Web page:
Fixed Trekking Poles 2018: A Buyer’s Guide
Trekking poles have been available to hikers and walkers for quite a while, but they’ve become increasingly popular over the last several years. This surge in popularity has occurred, in part, because manufacturers have begun incorporating space-age materials and clever features to make modern trekking poles even more helpful than they’ve ever been. For example, many modern trekking poles are designed to collapse or fold up when not in use. This helps make them easier to pack and transport.
And while many people prefer the convenience folding or telescoping poles provide, there are still plenty of walkers and hikers who prefer the older, fixed-length style. Below, we’ll explain some of the benefits trekking poles provide, break down some of the reasons some people prefer fixed-length poles and detail the things you’ll want to consider when selecting the best poles for your needs.
The Benefits of Trekking Poles
Trekking poles – whether fixed-length or collapsible – provide a wealth of benefits to hikers and walkers. Some of the most important benefits provided include:
1. Trekking Poles Take Some of the Stress Off Your Knees
Because they absorb some of the impact involved in walking, trekking poles help to keep your knees – and, to a lesser extent, your ankles and hips – feeling fresher. This will not only allow you to cover more ground, but you’ll feel better the next day too.
2. Trekking Poles Improve Your Balance
Trekking poles can help you keep your balance while traveling across uneven ground or rugged terrain. They can also help improve your balance, and therefore your safety, when crossing streams, scampering over logs or traversing areas with poor footing.
3. Trekking Poles Make It Easier to Hike on Hills
Even beginners intuitively know that it is difficult to hike or walk up hills, but many are surprised to find out that it is also hard to walk downhill. But, a set of trekking poles helps you adopt a more comfortable posture and enjoy some additional support when traveling in either direction.
4. Trekking Poles Make It Easier to Take a Quick Break
You don’t always want to stop and take off your pack to take a break; sometimes, you just want to take a quick breather before you start hiking again. Trekking poles make it very easy to do so, as you can simply put the poles in front of you and lean forward so that the weight of your pack is supported by the poles. Do this for a minute or two, and you’ll be ready to hit the trail with renewed vigor.
5. Trekking Poles Help You Burn More Calories
Trekking poles require you to use your arms when walking, which raises your heart rate and causes you to burn more calories than you would without the poles. And, because of the additional support the poles provide, you’ll be able to travel farther than you otherwise could. This means trekking poles help you improve your fitness level in two different ways.
6. Trekking Poles Can Help You Fend Off Aggressive Wildlife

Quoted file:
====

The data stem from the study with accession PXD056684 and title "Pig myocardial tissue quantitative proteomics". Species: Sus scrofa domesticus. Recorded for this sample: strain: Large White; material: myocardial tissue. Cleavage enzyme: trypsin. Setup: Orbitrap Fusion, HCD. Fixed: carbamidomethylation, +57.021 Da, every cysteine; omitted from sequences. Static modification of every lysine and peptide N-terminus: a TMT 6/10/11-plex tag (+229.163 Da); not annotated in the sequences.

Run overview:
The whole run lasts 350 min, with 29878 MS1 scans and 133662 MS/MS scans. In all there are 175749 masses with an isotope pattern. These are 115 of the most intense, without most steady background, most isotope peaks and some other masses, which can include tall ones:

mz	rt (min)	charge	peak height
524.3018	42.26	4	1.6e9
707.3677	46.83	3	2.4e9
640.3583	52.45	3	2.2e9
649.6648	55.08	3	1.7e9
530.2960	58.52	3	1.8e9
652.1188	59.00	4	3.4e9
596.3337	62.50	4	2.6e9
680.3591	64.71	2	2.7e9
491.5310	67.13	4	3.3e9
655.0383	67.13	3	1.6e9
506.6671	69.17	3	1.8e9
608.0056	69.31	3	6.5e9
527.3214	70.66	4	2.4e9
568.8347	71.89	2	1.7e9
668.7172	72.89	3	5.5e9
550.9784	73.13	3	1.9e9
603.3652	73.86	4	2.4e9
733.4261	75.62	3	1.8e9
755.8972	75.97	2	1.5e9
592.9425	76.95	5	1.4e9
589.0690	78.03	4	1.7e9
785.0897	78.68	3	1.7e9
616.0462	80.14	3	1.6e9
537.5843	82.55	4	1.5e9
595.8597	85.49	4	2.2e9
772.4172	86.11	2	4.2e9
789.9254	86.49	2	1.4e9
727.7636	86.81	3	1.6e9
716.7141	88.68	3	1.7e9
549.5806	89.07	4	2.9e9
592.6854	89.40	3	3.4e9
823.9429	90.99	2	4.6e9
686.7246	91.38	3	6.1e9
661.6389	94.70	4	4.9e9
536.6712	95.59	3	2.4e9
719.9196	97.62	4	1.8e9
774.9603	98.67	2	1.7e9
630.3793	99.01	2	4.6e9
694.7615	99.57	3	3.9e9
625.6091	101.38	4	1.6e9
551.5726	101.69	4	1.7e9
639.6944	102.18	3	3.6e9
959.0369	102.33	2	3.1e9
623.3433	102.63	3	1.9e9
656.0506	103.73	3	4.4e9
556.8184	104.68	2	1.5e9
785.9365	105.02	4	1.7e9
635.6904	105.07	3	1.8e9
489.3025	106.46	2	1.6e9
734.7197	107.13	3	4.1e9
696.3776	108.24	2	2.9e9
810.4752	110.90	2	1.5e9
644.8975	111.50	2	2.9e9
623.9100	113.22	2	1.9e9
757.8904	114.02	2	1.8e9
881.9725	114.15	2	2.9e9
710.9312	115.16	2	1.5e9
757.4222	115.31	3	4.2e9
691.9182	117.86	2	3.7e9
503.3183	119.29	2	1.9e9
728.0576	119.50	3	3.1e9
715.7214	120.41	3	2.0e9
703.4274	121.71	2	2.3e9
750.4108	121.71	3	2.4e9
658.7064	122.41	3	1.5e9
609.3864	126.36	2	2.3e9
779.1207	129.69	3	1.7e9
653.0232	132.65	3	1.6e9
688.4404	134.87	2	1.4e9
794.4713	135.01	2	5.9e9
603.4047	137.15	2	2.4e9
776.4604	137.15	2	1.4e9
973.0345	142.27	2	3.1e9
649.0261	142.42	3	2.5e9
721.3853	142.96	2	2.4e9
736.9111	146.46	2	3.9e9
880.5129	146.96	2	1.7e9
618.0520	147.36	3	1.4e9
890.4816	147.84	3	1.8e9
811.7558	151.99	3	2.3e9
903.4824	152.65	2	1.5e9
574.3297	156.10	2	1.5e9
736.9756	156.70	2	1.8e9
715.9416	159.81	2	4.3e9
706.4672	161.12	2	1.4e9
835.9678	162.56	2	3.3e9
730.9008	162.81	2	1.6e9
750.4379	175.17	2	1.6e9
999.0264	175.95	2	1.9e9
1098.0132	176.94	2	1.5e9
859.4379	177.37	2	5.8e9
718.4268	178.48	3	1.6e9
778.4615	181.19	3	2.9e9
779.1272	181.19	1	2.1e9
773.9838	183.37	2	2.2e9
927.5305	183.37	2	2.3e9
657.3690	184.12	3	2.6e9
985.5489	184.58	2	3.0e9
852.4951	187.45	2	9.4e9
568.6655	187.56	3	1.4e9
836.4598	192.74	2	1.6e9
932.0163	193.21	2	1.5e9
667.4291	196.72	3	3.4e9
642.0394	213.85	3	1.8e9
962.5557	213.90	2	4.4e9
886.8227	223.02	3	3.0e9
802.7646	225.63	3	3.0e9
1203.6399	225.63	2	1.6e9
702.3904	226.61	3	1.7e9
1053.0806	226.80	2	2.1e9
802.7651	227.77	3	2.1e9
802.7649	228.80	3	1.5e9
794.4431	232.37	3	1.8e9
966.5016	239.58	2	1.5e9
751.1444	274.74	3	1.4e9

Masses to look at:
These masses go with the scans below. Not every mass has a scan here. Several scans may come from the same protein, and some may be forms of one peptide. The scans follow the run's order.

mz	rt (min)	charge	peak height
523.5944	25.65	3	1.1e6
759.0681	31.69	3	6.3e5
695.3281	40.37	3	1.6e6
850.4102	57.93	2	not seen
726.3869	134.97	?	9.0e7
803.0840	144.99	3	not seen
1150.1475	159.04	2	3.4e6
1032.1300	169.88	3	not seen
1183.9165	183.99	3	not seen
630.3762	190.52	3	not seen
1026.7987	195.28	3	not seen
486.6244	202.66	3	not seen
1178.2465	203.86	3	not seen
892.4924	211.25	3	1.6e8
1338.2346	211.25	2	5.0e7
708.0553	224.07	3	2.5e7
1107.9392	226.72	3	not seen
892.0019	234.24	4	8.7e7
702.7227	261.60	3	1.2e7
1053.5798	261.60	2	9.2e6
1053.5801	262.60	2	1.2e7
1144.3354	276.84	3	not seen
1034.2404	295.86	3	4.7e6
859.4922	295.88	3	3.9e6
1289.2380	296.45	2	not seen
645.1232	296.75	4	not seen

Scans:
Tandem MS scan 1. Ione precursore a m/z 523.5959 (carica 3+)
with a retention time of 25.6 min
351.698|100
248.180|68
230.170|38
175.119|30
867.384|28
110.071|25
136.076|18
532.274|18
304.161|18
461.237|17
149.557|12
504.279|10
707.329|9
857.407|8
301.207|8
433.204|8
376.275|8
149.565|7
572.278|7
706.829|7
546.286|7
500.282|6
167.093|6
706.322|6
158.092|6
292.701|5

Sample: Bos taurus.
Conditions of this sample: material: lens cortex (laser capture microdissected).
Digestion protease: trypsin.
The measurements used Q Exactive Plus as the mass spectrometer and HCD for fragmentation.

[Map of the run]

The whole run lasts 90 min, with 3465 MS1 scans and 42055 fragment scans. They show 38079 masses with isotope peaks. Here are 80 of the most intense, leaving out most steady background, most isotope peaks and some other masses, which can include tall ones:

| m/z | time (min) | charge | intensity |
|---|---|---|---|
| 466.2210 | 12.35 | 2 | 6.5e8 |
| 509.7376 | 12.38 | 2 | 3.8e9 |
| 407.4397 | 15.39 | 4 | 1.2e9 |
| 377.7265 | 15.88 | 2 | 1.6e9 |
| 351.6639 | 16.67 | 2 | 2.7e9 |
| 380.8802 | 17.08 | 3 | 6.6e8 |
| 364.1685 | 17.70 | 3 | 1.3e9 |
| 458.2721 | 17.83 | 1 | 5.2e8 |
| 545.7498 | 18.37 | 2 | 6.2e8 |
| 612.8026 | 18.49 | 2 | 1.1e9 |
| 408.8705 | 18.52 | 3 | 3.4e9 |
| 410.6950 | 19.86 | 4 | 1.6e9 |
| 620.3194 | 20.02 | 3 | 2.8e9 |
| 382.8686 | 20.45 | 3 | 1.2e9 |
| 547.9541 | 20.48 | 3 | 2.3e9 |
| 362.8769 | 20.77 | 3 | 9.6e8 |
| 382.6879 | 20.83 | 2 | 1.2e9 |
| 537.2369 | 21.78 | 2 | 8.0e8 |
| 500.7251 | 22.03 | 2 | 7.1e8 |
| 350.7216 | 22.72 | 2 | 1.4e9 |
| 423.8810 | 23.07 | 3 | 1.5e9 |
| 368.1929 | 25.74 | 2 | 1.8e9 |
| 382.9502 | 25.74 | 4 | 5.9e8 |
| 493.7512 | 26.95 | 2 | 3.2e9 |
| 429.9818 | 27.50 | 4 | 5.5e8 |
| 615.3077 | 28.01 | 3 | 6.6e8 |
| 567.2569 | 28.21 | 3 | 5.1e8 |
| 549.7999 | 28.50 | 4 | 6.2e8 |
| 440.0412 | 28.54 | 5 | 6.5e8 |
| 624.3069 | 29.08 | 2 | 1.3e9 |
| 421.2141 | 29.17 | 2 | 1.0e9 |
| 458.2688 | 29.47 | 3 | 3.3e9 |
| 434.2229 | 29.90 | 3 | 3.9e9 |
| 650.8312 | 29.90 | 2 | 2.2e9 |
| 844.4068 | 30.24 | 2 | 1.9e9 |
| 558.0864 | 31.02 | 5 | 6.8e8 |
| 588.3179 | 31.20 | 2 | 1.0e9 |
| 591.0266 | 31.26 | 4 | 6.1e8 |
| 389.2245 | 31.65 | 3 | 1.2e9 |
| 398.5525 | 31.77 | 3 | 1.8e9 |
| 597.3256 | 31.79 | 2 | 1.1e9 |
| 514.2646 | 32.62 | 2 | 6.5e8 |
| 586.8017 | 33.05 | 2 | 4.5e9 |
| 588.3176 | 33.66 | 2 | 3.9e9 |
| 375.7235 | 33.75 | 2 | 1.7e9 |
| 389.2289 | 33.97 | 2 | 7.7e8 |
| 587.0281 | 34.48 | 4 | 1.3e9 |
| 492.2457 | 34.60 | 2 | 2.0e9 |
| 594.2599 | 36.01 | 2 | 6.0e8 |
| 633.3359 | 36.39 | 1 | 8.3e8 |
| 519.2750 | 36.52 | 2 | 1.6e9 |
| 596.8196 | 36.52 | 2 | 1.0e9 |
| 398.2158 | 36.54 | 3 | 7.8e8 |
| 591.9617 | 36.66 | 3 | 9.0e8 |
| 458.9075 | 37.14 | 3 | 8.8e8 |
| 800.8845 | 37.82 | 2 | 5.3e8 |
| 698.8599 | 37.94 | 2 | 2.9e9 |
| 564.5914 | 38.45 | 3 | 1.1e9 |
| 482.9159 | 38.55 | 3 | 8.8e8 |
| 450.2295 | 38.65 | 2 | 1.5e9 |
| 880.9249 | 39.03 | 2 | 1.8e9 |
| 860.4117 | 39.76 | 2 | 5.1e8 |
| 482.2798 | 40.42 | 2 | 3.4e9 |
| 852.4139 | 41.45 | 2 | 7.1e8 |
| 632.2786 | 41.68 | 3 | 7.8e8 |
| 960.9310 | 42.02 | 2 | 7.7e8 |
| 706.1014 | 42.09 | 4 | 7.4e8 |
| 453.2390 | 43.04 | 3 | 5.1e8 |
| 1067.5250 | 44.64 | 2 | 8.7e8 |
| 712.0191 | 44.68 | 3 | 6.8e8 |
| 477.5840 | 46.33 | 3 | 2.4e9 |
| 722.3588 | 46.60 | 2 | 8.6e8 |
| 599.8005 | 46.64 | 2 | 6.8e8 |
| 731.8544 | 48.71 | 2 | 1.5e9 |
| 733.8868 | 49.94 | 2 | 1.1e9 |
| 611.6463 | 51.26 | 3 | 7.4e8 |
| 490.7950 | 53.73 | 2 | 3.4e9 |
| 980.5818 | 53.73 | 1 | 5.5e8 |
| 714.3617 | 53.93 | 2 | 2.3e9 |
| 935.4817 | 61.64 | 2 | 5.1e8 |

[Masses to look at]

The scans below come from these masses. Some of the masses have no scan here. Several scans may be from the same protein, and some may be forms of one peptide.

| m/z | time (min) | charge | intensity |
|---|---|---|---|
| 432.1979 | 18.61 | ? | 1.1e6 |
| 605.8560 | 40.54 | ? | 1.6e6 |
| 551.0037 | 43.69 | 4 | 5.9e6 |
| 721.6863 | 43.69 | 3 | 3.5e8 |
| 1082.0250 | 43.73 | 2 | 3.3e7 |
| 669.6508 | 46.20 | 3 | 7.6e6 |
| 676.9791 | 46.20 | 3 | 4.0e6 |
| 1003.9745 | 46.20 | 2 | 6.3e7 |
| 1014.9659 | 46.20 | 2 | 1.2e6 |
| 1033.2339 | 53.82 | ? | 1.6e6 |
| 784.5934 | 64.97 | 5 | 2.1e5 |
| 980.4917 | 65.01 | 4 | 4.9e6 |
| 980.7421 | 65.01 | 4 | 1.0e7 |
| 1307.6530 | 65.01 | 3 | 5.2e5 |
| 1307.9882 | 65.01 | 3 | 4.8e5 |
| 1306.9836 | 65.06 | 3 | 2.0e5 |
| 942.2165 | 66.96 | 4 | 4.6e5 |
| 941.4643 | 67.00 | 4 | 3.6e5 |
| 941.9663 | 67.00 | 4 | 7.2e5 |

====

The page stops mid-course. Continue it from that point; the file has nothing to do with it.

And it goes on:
And although negative encounters with wildlife are not as common as many hikers believe, you’ll certainly be glad you have a couple of trekking poles on hand, if you find yourself staring down an aggressive critter. Begin by just swinging the poles over your head to make yourself appear larger, but, if need be, you can use them to physically fend off a bear, coyote or some other angry animal.
7. Trekking Poles Can Serve as Emergency Tent Poles
Trekking poles can be used to support a tent in a pinch. You’ll have to experiment a bit with placement to get it to work properly, and trekking poles certainly won’t work as well as tent poles will. But, they will help keep your tent functional for a night or two in an emergency.
Why Choose Fixed-Length Trekking Poles?
Many walkers and hikers may wonder why anyone would select fixed-length poles when telescoping and folding options are so readily available. Those who prefer fixed-length poles will usually explain their preference by citing some combination of the following four factors:
Many hikers and walkers prefer simplicity whenever possible, and fixed-length poles clearly have a simpler design than folding or telescoping poles do. There are no adjustments to make or assembly needed – you can just grab a pair of fixed-length poles and hit the trail.
Fewer Parts to Break
The more parts (especially moving parts) any piece of gear has, the more likely it is to break. And while nobody wants their trekking poles to break, durability and dependability are especially important for those heading into remote areas or tackling long trails. Fixed-poles typically have fewer parts than telescoping or folding poles, and they have no moving parts at all.
Because they have fewer parts, fixed-length poles typically weigh less than collapsible poles do. This is most important for ultralight hikers and campers, but even casual walkers may enjoy shaving a few ounces whenever possible.
Although there are exceptions, most collapsible and telescoping trekking poles are more expensive than comparable fixed-length models are. This difference in price is sometimes rather modest, but everyone has a budget and it may make more sense to opt for the lower-priced option in some situations.
Features to Seek in a Fixed Trekking Pole
If you’ve decided that a fixed-length trekking pole is the best option for you, you’ll want to start comparing the features provided to help narrow down your choice.
Make Sure the Poles Have Comfortable Grips
Pick a set of trekking poles with comfortable grips and you’ll enjoy your poles and take them with you on every hike. But, if you select poles with poor-quality grips, you’ll find them hard to grasp and uncomfortable to hold.